Ever since the motto of the Triangle Trade ("molasses to rum to slaves") found its way into one of the songs in 1776, it has been part of our public consciousness (although at least some of us did not need a musical to inform us). Well, if we are to believe a report from the Woodcock Institute, discussed by Rebecca Knight in a piece for the Financial Times, then, in the words of that ghostly giant from Twin Peaks, "It is happening again." The new triangle basically picks up where the old one left off and casually glides into the new millennium; it runs from racism to greed to subprime lending. Having already reviewed the discouraging evidence of the race factor in the job market, it should be no surprise that a similar skeleton should have come out of the mortgage market closet. You have to wonder, though, how long it might have stayed in the closet had the financial institutions not been thrown into crisis this week by an unanticipated high number of defaults of such loans.
This crisis reminded us that the financial sector still lives by Gordon Gecko's greed-is-good philosophy. Apparently, the number crunchers came up with a good argument for the tail end of the triangle: properly managed, subprime loans tied to an adjustable interest rate could make for a very tempting cash cow. The dirty secret that the Woodcock Institute uncovered was how the front end of the triangle covered the customer base for those loans:
A study conducted by the Woodcock Institute, a Chicago-based organisation that promotes community development, and four other groups found that home loans are more expensive for minorities in Boston, Charlotte, Chicago, Los Angeles, New York City and Rochester, New York.
In these six cities, blacks were 3.8 times more likely to receive a higher-cost home loan than were white borrowers, while Latinos were 3.6 times more likely than white borrowers to receive a higher-cost loan. Subprime loans – mortgages tailored to homebuyers with poor credit ratings – typically have interest rates at least 3 percentage points above regular mortgages.
Knight reinforced these findings with a report of another study:
A separate study on the subject showed that the trend is particularly pronounced in Boston. Jim Campen, an economics professor at University of Massachusetts Boston, found that high-income minorities were six to seven times more likely to have an expensive mortgage than high-income whites. Around 70 per cent of black and Latino borrowers in Greater Boston with incomes between $92,000 (£48,000, €70,000) and $152,000 took out mortgages with high interest rates in 2005, according to the study.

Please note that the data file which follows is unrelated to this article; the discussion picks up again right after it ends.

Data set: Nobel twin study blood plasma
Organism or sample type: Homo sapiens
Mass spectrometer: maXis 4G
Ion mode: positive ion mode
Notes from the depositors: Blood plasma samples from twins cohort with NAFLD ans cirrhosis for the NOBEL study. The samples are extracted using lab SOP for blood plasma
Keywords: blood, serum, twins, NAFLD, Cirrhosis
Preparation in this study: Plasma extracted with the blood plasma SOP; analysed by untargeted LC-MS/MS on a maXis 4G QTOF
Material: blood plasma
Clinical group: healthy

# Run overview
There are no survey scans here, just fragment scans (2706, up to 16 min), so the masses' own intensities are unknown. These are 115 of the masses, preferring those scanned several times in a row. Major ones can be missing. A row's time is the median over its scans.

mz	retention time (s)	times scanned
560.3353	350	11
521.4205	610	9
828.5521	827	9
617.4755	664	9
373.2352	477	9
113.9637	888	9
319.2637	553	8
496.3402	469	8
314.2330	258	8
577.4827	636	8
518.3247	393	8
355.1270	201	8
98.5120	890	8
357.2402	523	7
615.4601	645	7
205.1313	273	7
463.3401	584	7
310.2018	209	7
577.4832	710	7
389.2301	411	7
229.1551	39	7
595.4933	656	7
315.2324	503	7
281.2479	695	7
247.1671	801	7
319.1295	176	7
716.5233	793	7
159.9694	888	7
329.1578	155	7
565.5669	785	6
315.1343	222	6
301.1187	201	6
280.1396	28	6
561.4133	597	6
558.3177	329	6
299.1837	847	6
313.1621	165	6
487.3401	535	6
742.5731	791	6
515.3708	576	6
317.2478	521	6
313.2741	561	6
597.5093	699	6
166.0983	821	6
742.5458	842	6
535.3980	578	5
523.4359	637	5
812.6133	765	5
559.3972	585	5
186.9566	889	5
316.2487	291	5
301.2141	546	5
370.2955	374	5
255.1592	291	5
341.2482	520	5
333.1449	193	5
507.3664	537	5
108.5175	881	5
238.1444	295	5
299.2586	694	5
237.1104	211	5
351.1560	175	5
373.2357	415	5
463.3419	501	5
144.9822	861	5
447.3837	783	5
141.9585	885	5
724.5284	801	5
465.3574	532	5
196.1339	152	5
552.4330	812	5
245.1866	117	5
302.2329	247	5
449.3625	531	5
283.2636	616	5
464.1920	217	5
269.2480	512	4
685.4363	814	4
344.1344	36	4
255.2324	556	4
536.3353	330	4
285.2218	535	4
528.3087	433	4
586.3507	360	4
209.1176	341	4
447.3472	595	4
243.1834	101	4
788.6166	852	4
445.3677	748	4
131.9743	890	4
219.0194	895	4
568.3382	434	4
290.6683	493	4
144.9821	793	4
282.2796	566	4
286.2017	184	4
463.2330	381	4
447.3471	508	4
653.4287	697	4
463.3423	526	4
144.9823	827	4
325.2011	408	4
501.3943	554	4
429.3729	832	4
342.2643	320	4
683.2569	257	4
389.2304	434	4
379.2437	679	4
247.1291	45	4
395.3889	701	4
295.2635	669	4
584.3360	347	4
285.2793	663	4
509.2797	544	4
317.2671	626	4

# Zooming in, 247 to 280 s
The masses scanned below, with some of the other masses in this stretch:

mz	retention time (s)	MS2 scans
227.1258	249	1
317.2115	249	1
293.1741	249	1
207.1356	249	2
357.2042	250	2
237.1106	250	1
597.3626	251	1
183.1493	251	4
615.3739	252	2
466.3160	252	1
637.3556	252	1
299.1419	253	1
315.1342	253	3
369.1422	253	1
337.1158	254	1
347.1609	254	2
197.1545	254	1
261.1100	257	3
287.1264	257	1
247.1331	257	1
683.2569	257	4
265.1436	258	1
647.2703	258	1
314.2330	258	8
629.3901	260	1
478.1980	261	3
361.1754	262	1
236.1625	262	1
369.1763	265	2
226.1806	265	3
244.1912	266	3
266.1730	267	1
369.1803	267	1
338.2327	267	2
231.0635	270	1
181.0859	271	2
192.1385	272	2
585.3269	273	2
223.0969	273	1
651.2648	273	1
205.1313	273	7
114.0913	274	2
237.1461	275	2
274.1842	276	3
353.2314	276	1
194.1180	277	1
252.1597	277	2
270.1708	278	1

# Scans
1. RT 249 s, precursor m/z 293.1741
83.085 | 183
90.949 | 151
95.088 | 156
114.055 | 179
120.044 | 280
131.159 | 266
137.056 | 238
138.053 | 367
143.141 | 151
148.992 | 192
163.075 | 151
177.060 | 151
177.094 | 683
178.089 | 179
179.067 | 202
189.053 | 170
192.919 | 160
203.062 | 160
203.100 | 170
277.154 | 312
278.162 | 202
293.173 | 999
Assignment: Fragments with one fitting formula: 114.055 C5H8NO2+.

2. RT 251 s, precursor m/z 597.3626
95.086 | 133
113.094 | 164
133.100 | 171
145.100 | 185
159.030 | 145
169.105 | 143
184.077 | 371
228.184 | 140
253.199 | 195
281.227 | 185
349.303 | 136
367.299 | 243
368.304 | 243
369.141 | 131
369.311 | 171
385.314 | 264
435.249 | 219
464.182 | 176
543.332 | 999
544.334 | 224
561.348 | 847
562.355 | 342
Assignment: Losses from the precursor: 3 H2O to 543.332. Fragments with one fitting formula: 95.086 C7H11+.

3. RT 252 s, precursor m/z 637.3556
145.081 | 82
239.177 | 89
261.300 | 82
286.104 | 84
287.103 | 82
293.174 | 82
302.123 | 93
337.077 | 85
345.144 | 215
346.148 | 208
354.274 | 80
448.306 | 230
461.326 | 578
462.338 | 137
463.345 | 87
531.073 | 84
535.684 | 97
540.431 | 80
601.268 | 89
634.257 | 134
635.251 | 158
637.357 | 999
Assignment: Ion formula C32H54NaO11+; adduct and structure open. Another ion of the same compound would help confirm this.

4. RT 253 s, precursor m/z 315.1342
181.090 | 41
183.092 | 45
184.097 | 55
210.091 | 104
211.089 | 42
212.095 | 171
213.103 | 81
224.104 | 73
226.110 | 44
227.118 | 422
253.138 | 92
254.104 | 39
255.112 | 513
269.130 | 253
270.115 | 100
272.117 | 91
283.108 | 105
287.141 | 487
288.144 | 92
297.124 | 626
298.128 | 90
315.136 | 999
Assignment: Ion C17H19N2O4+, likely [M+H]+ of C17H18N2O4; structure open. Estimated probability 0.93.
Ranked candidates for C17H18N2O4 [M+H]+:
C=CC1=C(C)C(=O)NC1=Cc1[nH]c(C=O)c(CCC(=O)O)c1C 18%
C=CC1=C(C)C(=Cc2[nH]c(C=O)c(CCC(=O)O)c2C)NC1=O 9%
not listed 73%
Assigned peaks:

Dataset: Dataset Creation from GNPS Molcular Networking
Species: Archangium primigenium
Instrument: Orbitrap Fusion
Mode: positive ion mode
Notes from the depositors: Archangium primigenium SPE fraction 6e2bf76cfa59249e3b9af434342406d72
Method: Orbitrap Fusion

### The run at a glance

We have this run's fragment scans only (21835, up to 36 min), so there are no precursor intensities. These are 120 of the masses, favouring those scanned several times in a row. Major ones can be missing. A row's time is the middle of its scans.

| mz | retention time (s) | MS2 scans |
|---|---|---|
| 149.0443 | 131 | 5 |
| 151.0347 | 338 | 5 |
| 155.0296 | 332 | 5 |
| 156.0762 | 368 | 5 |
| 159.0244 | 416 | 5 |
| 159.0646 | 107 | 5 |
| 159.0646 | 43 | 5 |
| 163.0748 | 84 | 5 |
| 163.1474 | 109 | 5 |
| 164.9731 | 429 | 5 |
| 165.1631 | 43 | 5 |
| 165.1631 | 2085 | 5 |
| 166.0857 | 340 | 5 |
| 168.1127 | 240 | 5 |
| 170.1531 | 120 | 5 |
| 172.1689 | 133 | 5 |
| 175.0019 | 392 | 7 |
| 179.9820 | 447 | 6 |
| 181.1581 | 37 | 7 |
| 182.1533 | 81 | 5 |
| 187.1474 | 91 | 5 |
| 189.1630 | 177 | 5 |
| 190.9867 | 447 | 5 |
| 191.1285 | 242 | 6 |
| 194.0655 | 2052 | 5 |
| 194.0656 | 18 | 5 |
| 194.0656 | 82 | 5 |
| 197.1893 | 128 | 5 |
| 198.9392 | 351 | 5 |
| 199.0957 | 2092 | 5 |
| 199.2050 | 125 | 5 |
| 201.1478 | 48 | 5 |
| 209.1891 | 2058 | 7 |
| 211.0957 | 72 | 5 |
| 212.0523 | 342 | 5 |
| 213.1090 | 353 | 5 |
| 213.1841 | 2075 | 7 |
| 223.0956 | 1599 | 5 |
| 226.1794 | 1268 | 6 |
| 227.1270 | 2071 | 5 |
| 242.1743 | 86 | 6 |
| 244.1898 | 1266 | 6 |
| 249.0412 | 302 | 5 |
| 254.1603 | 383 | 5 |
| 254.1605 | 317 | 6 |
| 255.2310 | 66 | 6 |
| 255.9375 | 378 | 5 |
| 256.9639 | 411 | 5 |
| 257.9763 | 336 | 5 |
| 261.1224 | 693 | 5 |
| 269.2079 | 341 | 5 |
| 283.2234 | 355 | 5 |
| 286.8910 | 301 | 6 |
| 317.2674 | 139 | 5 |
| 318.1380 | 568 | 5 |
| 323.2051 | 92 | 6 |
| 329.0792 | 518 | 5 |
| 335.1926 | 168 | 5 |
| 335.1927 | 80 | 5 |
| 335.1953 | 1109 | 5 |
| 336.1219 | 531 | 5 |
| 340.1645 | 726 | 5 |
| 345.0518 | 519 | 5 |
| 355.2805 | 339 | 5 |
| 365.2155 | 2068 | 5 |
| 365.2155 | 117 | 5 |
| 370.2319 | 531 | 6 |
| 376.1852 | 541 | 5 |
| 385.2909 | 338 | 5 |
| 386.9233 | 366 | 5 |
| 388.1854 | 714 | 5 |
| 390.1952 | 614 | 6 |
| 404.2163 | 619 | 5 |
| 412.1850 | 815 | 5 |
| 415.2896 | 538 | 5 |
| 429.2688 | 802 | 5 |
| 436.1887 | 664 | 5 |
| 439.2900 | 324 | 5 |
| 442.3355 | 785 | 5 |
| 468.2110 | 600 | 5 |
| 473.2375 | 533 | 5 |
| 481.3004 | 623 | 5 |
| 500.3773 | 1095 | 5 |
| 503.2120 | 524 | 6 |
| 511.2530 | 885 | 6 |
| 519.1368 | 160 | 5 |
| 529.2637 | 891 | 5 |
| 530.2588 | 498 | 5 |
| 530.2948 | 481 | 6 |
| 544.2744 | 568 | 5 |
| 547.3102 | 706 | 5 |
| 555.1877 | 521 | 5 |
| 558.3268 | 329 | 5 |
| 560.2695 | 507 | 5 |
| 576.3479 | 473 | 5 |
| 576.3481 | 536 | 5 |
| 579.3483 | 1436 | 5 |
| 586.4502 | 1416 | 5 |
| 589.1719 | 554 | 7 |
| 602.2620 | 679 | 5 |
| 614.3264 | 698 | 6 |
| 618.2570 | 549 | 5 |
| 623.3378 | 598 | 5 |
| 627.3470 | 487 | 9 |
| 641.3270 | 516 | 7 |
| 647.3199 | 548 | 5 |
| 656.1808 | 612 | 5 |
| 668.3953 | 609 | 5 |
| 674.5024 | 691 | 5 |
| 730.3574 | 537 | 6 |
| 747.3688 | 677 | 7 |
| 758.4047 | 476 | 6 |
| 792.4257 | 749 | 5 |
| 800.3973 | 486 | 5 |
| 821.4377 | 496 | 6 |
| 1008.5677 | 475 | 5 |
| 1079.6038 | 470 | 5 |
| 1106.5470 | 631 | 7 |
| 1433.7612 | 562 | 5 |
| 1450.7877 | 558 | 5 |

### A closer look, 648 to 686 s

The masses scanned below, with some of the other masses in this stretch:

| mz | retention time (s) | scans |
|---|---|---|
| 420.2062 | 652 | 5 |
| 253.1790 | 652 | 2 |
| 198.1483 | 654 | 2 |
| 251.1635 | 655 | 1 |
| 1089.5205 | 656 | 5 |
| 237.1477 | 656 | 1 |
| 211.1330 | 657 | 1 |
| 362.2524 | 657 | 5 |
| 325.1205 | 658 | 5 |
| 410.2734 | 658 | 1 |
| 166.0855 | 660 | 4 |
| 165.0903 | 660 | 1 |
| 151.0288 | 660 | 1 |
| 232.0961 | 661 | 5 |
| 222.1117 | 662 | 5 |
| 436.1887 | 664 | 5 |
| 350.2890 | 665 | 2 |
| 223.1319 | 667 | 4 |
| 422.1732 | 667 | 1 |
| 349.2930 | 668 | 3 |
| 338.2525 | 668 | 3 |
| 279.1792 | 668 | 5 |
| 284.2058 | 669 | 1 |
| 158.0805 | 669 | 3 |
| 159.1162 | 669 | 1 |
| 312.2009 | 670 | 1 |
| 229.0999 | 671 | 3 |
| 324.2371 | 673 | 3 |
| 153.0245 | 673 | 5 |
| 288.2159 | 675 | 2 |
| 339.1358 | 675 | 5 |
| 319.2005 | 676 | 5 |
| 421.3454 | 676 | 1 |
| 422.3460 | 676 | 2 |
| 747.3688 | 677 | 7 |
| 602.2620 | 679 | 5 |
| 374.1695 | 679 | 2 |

At this point, however, my attention shifted from the new racist triangle to the choice of words in talking about it:
“This is just one manifestation of the great inequality of American society,” said Prof Campen, a long time analyst of mortgage lending to minorities. “This is news because it’s not just black people losing their homes; it’s white investors on Wall Street losing their money.”
It's the second clause of that second sentence that really gets you in the gut. Campen is probably as well-intentioned as any other scholar (at least in economics); but he seems to have stumbled over the connotation that the triangle is only important because the crisis in an unanticipated level of defaults caused the stock markets to take a big dive. He may not have meant to say it, but what came out was the claim that this was only important because "white investors on Wall Street" were losing money.
Back in January when I reported on the second of the job market studies, I concluded by asking how many more of these studies we would be encountering. I guess my question has now been answered. My guess, however, is that still more studies will emerge. I just hope that the American media pays as much attention to them as the Financial Times is currently doing.